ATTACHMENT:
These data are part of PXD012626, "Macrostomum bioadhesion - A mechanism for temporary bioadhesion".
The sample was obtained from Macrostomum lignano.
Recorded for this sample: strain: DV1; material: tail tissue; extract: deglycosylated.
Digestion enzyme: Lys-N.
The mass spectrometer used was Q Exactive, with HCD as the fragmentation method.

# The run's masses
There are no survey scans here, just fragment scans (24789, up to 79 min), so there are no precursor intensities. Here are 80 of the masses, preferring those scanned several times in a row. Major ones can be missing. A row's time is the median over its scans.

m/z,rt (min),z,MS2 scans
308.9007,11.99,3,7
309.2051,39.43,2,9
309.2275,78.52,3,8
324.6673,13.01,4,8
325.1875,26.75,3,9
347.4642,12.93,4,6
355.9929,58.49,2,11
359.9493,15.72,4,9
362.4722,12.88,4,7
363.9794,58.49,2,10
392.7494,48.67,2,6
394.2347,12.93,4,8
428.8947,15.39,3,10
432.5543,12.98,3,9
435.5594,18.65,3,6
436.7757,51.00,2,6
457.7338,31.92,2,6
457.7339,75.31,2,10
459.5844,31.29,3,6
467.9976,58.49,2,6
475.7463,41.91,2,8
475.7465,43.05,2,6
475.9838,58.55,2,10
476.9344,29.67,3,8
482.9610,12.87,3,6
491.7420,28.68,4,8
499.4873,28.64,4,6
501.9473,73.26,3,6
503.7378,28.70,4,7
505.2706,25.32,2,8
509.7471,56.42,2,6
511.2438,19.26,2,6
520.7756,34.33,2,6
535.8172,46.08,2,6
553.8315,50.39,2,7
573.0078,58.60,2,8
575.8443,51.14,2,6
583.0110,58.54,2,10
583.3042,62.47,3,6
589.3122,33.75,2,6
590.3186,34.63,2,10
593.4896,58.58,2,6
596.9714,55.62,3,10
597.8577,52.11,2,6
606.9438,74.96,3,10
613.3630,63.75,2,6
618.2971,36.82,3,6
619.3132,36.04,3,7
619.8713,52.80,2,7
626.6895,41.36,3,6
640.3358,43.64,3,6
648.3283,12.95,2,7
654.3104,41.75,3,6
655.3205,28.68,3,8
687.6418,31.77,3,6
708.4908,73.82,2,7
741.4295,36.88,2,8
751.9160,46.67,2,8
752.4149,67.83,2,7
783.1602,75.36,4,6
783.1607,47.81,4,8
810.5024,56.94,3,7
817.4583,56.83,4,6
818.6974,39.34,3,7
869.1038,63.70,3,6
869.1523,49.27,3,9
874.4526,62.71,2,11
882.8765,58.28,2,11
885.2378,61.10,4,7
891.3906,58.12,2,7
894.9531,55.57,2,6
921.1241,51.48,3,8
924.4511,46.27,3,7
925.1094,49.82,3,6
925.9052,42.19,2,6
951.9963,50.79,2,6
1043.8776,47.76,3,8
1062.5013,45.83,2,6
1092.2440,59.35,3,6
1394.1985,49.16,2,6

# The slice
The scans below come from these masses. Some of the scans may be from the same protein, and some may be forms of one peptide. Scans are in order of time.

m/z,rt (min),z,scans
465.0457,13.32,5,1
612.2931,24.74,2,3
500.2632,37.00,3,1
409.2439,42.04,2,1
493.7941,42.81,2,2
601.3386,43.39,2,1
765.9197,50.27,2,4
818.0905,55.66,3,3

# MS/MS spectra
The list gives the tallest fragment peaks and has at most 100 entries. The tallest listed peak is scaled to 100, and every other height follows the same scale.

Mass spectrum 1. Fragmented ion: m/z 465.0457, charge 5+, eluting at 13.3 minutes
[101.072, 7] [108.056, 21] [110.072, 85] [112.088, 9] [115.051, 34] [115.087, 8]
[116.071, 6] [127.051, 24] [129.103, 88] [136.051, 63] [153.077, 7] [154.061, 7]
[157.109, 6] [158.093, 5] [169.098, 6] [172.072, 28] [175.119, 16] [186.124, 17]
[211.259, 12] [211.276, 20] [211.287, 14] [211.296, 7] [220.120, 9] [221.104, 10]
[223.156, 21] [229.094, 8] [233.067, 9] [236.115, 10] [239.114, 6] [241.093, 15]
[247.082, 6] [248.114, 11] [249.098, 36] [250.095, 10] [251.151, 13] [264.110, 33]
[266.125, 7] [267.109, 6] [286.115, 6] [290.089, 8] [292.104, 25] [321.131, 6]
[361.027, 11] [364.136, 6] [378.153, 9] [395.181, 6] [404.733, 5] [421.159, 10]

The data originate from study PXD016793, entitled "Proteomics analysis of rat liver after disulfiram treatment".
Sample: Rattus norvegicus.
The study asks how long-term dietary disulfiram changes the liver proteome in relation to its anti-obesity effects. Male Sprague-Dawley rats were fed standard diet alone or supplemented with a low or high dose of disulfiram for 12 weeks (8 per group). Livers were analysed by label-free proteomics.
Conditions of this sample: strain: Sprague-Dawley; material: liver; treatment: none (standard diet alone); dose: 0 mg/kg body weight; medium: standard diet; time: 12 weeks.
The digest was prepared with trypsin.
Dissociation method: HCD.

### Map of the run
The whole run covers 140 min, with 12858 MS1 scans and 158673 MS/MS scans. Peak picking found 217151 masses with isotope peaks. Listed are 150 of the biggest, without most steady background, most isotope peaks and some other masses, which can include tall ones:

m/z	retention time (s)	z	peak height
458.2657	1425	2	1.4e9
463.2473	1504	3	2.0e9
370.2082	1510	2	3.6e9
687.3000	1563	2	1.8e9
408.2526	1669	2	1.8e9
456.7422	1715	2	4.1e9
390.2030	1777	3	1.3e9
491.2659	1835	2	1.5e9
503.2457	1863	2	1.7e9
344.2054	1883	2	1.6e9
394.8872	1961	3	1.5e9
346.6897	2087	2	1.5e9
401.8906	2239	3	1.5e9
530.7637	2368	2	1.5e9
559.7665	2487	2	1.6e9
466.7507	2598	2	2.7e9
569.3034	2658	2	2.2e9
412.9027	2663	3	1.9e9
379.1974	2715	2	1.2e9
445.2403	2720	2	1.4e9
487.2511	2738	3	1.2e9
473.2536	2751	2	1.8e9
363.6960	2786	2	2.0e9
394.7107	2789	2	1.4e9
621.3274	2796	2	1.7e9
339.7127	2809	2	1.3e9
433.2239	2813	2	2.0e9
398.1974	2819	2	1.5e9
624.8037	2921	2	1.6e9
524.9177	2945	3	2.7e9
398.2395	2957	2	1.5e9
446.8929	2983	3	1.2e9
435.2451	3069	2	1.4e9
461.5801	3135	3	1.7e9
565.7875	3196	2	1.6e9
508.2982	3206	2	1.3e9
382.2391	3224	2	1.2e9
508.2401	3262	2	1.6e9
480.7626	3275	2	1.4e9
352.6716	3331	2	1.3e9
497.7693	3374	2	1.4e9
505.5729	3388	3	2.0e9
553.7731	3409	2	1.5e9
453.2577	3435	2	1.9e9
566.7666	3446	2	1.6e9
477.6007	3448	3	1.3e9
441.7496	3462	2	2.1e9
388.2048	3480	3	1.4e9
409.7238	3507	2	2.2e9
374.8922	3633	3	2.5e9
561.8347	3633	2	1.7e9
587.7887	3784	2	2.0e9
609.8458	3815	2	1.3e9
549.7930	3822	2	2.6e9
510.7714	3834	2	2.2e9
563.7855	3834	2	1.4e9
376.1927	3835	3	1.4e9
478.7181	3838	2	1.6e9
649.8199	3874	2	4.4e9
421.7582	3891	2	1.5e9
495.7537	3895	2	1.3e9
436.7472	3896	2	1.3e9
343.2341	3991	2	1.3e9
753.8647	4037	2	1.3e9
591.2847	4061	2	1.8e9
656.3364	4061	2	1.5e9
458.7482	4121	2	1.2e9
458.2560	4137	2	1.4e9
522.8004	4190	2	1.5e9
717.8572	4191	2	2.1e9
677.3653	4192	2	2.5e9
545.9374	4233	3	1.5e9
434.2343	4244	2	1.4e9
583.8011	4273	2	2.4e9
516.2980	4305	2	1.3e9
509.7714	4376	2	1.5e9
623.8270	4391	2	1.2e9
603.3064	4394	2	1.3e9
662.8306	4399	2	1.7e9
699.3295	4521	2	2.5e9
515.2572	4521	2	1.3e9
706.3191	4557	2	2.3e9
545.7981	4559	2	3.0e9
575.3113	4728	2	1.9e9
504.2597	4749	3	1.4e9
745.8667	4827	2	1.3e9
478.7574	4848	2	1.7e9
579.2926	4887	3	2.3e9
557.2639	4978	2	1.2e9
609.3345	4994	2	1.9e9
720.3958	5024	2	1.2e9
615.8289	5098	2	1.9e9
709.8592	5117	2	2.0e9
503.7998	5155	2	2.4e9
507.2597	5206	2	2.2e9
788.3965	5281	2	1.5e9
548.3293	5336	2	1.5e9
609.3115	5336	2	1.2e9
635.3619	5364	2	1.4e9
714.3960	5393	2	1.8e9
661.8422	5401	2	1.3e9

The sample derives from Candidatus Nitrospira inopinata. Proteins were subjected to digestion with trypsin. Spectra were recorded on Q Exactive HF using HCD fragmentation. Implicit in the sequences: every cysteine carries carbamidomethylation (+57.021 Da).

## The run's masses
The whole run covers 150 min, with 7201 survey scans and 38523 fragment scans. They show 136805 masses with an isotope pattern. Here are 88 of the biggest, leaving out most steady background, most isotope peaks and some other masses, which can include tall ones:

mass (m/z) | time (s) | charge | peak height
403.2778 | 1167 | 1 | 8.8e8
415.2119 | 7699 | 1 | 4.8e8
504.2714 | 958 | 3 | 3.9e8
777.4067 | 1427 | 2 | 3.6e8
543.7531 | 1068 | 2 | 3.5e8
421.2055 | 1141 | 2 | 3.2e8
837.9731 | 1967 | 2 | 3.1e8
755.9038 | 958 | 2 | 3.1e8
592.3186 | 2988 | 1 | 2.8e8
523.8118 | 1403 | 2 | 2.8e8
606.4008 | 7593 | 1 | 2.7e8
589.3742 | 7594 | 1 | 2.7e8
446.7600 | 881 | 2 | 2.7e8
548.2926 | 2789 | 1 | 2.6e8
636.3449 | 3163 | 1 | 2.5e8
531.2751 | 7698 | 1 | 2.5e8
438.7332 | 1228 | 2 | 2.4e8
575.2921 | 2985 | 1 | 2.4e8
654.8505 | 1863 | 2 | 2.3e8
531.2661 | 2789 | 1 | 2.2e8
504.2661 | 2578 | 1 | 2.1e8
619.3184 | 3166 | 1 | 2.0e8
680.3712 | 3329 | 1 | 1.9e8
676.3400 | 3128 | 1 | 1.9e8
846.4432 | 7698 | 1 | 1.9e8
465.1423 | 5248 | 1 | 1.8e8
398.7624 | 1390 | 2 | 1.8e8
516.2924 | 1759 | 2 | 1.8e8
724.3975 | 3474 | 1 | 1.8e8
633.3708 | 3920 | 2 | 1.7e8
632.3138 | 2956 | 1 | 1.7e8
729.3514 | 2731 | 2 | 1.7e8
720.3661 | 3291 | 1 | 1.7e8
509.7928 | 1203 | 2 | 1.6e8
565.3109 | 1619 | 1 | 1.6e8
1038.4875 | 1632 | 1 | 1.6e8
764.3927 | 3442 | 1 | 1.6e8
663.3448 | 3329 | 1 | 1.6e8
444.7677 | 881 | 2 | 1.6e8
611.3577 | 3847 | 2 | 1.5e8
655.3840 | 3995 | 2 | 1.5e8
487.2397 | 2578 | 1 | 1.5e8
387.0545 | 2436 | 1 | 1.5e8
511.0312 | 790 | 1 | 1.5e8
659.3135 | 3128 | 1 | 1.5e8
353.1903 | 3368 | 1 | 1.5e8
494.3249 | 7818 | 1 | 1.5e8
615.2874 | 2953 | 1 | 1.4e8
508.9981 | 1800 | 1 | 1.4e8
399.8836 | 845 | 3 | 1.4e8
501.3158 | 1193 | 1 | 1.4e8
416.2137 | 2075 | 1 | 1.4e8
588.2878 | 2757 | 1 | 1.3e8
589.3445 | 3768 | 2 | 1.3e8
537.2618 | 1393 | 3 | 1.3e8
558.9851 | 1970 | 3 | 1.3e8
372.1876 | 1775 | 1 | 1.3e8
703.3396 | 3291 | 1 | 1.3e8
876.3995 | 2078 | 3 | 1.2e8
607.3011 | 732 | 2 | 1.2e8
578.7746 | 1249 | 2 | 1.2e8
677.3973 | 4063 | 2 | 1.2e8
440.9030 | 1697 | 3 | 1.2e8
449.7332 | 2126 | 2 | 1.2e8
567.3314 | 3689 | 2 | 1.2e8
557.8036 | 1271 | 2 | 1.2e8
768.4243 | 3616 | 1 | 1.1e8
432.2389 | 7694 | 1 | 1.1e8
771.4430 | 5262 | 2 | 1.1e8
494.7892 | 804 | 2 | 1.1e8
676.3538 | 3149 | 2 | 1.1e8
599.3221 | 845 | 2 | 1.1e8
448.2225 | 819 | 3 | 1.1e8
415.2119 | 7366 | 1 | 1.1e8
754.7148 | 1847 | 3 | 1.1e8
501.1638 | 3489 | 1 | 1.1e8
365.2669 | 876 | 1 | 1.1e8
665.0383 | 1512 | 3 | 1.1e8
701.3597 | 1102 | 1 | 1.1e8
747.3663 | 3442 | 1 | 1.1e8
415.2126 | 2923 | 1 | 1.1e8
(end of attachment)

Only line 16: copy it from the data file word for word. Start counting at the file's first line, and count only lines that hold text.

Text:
359.9493,15.72,4,9